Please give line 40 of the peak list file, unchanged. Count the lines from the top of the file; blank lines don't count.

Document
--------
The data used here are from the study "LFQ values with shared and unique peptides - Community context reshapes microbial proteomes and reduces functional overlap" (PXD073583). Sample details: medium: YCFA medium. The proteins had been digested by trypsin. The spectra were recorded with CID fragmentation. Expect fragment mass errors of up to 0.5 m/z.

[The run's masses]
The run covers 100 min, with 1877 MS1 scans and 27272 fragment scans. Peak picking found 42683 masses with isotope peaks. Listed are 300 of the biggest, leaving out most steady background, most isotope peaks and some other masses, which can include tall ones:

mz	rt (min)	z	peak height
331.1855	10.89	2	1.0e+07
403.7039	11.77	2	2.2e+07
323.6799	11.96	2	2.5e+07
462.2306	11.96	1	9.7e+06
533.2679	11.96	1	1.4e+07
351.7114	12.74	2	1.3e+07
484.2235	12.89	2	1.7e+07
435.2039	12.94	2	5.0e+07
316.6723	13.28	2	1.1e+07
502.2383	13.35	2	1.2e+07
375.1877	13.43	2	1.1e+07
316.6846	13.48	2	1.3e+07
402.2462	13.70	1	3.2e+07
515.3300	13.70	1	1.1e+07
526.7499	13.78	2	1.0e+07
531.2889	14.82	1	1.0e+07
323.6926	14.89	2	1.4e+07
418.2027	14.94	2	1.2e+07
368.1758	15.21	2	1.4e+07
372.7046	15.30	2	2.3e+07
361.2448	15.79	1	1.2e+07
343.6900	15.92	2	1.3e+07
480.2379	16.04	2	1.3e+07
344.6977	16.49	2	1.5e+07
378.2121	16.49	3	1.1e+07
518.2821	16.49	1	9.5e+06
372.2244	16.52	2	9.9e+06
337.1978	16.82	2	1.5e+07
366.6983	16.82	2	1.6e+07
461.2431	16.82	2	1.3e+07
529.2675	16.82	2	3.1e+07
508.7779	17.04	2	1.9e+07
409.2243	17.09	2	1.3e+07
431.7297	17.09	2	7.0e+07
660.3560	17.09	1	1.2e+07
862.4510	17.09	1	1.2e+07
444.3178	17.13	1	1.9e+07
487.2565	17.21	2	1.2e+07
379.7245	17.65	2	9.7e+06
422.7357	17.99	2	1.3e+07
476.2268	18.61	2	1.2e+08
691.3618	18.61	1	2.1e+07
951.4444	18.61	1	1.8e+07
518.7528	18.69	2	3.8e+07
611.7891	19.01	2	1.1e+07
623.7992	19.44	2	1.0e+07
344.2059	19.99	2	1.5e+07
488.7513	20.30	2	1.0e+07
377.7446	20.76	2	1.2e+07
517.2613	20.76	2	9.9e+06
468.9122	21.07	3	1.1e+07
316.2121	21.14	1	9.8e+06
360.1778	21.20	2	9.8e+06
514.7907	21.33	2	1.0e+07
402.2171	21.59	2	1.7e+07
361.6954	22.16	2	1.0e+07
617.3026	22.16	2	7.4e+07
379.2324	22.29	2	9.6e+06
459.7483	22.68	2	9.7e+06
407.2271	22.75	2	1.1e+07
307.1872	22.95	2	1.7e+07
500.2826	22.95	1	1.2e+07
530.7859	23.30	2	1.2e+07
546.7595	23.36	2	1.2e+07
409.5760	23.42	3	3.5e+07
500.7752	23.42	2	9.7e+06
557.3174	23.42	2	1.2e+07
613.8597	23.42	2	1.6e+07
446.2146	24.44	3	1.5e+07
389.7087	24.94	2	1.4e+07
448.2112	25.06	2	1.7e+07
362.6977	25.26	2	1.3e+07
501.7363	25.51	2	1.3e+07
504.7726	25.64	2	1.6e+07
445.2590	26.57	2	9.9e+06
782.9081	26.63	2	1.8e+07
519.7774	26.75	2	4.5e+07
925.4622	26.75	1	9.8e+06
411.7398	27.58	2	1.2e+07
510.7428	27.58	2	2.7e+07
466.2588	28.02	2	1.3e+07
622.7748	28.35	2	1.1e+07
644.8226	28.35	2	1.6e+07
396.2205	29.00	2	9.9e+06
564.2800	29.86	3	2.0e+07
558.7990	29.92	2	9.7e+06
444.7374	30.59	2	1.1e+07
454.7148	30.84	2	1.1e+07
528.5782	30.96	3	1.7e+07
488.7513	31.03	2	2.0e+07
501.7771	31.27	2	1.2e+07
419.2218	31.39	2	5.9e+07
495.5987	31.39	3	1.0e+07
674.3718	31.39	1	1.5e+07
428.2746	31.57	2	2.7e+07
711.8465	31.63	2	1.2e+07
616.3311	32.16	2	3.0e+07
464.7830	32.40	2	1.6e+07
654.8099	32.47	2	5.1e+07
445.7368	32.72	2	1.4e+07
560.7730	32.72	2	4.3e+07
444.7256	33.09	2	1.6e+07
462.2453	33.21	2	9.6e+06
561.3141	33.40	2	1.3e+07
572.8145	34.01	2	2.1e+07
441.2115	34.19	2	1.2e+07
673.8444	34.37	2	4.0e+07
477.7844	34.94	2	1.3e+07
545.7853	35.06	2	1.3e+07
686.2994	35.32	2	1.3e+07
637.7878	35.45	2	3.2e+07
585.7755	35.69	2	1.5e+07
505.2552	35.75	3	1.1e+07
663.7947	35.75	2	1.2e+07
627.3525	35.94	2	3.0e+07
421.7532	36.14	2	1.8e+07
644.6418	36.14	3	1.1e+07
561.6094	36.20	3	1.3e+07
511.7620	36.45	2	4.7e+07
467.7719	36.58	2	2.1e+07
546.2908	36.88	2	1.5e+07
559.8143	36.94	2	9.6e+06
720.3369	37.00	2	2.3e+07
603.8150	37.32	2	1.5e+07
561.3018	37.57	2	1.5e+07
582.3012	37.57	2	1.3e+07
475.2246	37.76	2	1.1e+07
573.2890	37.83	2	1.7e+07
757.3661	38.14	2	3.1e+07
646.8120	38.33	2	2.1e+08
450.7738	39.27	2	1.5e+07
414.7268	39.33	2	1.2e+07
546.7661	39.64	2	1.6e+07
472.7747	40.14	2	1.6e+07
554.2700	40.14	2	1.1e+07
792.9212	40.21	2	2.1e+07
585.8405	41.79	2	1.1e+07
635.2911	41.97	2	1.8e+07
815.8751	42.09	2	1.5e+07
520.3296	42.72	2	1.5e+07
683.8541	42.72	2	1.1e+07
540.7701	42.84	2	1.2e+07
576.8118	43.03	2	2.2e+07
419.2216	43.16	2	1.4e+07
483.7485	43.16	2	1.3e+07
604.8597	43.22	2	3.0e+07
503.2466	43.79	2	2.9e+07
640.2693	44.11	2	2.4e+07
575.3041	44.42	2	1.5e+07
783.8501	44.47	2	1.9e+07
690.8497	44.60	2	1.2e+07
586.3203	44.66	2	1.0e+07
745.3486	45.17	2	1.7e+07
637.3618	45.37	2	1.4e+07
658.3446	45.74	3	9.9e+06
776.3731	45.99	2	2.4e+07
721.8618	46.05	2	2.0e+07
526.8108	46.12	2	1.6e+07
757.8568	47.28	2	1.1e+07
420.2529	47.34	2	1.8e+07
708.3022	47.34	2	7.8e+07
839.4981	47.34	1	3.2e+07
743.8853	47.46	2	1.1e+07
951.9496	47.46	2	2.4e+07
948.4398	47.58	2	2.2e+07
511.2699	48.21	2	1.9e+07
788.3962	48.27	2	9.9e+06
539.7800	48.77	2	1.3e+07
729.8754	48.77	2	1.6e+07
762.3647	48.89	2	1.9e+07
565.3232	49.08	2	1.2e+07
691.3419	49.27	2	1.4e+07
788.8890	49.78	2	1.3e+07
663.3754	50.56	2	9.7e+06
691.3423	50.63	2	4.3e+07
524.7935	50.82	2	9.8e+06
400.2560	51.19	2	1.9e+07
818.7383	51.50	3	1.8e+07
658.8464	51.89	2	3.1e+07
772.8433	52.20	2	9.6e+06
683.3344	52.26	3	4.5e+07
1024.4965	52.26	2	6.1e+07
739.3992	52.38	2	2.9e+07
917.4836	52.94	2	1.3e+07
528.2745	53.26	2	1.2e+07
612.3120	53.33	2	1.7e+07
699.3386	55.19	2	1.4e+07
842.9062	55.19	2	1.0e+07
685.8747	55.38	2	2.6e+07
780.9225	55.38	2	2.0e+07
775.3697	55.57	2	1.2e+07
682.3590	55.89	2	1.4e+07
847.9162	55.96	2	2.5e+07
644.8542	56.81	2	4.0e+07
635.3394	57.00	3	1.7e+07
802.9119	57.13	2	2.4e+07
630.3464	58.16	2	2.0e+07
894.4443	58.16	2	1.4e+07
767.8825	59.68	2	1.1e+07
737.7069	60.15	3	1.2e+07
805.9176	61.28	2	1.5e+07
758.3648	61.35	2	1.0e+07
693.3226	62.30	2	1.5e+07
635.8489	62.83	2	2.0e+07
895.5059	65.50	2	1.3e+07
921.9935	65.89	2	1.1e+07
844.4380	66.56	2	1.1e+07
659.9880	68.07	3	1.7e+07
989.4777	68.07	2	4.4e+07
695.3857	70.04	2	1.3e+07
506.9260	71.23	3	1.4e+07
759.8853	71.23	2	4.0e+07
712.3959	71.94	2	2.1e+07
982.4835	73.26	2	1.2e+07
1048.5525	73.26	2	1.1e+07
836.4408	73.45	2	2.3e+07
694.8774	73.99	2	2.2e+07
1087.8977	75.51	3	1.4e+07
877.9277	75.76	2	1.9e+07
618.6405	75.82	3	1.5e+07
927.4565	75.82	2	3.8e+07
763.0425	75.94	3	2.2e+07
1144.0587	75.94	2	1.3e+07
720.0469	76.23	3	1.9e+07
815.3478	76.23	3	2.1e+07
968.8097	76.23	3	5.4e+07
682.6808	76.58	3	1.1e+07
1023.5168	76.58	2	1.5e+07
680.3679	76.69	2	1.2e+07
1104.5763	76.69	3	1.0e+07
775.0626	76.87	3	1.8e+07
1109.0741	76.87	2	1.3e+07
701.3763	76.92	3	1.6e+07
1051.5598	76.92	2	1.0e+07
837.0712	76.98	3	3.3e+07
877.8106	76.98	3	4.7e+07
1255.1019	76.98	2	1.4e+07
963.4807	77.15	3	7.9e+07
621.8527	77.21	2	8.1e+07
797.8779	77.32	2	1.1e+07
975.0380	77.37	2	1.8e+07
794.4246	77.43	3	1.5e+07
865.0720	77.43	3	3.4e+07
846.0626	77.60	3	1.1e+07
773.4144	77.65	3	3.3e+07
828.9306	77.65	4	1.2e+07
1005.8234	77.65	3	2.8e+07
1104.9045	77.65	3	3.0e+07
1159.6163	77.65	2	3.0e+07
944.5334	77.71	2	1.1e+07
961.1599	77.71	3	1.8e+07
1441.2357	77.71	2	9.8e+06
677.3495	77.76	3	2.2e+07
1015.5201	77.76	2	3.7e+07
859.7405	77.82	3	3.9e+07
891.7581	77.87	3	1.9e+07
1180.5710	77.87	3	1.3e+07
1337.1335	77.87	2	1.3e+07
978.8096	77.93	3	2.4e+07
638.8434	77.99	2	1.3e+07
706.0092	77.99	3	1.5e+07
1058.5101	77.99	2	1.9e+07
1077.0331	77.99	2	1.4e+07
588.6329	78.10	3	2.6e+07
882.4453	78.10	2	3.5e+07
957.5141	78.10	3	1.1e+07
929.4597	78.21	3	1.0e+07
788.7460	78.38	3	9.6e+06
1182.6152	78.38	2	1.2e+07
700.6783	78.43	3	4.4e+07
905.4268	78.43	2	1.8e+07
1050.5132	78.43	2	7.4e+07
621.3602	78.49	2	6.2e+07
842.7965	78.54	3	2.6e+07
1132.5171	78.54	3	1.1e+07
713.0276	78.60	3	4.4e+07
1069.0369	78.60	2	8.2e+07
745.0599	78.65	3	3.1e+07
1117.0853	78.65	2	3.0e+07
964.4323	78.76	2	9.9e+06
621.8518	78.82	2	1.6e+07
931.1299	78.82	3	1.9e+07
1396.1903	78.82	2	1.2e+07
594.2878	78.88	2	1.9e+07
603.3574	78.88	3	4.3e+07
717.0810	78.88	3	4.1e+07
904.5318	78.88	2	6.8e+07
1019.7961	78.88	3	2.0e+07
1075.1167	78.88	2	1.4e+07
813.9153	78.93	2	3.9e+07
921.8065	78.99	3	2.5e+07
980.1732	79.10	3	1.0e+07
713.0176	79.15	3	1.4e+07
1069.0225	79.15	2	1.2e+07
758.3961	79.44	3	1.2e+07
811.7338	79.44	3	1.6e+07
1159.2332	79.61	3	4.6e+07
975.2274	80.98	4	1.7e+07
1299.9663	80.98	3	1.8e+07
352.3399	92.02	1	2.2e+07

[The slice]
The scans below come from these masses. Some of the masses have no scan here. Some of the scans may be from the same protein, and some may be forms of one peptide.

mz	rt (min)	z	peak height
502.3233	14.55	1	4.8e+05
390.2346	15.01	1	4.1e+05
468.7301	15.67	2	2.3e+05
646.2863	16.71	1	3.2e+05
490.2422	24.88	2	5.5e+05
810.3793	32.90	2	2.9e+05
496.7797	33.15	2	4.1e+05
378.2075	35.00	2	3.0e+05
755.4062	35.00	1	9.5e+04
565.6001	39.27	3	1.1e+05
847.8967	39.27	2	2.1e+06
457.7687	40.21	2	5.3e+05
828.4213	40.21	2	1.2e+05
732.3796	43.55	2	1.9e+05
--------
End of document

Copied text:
862.4510	17.09	1	1.2e+07